In related news, the Office of the UN High Commissioner for Refugees (UNHCR) has reported that alongside its partners, it has provided legal assistance to help more than two and a half thousand Iraqis displaced as a result of the Mosul offensive receive new civil identity cards and other documents that were lost, damaged or destroyed as they fled their homes seeking safety.

As many as 49 per cent of displaced Iraqis interviewed by UNHCR protection partners were found to need help in getting new civil documentation, as many families lost documents or had their papers damaged as they fled conflict zones.

Other families were told that birth and marriage documents, which had been issued when their areas were under the control of armed groups, were not legally recognized by the Iraqi Government and needed replacement.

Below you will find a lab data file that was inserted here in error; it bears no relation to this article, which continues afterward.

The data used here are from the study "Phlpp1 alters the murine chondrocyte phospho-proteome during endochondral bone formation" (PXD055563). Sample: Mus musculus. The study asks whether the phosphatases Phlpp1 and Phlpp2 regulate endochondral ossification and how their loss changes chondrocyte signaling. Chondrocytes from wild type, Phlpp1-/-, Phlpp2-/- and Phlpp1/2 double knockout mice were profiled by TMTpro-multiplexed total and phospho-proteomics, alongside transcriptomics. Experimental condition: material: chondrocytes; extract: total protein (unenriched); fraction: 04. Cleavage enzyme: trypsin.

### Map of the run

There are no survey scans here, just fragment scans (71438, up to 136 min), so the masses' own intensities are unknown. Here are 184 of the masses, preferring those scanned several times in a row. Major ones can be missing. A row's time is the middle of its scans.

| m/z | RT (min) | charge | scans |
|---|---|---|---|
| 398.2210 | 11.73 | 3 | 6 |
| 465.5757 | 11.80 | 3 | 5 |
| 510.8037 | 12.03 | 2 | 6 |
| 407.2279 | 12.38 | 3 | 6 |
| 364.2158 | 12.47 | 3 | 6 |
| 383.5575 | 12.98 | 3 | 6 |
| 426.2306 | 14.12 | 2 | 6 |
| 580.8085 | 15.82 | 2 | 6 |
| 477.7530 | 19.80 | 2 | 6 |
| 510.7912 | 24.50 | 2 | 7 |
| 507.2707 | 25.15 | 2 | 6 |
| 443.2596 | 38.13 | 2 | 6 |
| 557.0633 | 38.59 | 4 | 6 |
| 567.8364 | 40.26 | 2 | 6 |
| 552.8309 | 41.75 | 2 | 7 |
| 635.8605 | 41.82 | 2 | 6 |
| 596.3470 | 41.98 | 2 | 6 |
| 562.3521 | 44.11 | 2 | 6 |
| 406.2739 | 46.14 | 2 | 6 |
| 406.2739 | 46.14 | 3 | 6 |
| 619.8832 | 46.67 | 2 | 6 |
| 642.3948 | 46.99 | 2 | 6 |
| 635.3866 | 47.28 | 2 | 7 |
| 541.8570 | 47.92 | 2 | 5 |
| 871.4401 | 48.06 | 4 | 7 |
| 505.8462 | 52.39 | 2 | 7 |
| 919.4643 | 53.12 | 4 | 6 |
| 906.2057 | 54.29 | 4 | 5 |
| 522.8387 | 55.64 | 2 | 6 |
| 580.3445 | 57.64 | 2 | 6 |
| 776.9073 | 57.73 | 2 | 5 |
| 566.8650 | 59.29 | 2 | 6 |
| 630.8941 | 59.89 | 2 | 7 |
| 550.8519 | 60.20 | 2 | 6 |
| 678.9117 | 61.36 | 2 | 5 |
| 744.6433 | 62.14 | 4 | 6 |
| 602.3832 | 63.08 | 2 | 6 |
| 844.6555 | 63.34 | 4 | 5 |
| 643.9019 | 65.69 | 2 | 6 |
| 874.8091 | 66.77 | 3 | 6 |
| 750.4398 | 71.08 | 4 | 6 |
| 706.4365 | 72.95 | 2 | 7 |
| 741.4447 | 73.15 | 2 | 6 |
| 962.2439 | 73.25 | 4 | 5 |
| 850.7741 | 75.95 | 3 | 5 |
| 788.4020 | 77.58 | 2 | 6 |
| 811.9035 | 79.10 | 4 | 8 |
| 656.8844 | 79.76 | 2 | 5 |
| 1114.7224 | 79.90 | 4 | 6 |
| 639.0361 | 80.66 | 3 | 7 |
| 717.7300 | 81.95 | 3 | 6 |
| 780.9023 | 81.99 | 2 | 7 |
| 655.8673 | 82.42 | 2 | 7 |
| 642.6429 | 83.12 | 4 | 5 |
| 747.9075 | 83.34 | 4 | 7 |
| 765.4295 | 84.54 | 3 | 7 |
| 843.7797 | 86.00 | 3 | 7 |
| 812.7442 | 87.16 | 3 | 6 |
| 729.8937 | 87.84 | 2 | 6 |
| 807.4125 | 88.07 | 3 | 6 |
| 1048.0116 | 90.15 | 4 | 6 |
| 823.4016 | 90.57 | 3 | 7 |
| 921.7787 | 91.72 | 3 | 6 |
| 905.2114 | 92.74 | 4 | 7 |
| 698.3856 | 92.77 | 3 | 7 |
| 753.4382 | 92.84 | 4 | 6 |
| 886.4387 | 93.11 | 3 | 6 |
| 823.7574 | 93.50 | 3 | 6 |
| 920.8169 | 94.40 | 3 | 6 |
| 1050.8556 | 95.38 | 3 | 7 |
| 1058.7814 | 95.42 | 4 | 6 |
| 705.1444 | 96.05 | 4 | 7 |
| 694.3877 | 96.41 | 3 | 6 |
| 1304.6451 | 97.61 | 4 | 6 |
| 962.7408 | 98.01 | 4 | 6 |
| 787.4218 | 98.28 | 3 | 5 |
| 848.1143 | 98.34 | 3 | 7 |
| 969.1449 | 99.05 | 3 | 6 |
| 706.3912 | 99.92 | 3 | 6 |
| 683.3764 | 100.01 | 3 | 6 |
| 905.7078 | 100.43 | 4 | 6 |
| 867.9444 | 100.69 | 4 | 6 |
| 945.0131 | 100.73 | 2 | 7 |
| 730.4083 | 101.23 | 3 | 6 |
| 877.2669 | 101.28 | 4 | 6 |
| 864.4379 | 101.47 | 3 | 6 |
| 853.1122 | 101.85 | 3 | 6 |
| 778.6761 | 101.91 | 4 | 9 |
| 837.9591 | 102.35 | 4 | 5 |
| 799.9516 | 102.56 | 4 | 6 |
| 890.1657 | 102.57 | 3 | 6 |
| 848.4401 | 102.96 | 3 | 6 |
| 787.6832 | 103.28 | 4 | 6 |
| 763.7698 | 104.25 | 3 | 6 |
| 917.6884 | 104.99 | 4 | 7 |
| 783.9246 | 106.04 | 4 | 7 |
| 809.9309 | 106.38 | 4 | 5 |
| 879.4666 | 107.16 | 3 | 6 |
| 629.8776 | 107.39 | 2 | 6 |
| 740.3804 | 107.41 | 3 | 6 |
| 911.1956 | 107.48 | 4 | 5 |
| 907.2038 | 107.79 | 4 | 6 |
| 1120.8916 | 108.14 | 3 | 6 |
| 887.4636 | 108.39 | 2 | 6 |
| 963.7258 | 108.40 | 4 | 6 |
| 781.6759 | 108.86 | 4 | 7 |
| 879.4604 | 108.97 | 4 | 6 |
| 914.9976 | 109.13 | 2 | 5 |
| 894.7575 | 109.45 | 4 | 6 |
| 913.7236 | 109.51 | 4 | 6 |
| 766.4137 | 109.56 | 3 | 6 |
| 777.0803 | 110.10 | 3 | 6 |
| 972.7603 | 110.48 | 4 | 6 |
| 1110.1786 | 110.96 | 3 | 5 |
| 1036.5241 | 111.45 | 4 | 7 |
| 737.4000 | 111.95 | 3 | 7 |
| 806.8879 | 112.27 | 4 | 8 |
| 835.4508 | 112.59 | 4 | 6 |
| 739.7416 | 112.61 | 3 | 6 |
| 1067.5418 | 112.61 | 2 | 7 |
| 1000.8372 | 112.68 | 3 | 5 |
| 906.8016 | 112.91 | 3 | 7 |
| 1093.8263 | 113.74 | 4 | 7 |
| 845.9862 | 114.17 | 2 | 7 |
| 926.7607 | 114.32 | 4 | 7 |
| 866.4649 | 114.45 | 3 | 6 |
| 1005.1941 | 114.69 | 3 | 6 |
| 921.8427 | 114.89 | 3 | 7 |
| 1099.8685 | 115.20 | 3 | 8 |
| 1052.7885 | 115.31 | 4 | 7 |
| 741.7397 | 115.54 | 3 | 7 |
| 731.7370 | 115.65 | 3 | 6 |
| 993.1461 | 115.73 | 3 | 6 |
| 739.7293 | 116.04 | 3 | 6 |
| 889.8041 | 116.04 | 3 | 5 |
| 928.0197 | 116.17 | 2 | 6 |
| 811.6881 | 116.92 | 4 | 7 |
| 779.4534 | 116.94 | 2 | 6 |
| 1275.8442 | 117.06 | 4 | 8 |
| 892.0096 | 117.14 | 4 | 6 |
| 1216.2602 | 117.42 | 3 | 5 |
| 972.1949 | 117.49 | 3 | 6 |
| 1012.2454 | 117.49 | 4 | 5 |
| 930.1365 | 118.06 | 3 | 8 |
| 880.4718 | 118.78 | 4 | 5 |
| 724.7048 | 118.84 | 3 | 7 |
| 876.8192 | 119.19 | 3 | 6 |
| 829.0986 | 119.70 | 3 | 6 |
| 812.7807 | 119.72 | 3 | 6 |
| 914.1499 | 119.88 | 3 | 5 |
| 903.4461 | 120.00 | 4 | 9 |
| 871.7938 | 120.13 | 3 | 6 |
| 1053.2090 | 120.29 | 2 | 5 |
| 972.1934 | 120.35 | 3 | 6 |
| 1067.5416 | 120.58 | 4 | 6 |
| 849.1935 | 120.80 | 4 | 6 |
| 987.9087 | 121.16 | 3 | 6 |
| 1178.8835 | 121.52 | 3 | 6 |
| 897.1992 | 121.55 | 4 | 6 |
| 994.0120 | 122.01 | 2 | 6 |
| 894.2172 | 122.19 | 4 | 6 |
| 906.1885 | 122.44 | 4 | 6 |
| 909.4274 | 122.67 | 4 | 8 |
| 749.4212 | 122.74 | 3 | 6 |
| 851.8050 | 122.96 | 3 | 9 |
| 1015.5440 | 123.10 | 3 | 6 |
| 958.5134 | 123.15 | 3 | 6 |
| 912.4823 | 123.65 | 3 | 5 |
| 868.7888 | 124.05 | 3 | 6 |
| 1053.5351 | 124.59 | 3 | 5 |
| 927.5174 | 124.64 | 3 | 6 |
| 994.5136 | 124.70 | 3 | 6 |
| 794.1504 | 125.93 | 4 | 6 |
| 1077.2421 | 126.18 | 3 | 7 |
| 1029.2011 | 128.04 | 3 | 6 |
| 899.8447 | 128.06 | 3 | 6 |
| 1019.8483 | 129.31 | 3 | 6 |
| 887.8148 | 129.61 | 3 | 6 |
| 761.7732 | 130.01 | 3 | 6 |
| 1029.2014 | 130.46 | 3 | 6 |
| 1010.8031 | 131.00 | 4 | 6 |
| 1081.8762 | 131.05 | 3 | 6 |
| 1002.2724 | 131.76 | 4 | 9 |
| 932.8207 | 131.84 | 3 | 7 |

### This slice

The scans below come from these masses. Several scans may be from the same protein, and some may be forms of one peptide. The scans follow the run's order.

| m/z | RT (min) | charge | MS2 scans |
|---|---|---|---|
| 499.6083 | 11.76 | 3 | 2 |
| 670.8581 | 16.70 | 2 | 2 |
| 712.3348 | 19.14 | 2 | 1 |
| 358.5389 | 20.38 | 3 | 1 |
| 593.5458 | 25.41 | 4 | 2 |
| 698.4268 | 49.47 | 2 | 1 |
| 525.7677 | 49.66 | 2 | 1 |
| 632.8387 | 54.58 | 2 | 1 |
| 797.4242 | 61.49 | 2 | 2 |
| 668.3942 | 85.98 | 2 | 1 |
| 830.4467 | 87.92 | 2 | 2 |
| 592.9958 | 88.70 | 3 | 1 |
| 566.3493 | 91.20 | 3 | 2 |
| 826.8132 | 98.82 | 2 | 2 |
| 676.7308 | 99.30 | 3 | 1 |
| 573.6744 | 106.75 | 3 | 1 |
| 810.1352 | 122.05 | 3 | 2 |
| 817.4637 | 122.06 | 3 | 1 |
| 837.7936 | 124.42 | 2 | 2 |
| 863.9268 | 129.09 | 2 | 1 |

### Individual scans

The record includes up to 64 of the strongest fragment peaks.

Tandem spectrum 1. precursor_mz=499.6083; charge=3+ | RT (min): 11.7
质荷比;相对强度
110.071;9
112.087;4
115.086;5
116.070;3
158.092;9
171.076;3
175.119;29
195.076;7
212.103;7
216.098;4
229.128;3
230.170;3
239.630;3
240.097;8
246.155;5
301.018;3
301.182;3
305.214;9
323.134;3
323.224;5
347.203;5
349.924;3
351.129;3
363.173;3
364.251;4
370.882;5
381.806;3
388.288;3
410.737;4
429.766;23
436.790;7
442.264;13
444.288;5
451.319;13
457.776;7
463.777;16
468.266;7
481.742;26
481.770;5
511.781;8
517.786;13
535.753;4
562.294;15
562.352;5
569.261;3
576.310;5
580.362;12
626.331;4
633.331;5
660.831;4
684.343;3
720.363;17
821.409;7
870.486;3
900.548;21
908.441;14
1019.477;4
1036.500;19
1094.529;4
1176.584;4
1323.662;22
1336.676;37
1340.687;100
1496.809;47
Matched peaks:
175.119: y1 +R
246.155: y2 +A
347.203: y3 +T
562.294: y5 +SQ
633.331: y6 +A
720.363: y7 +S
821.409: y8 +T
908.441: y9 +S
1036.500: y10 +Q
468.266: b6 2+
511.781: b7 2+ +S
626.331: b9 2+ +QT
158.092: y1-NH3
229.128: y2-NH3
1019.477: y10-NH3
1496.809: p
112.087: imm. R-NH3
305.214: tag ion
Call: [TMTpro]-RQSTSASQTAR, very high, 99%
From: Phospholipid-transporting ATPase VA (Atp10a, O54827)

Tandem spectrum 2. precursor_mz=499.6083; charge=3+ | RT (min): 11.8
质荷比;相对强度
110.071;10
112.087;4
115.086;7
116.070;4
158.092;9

“It took considerable time and effort to help displaced families with new documentation,” said Bruno Geddo, UNHCR’s Representative in Iraq. “Our teams and partners have had to adopt some innovative methods and advocate tirelessly in order to get around some of the difficulties and lengthy bureaucratic requirements”, he said, citing the agency’s ongoing efforts to assist thousands of people who have been in “legal limbo.”

(Source: United Nations)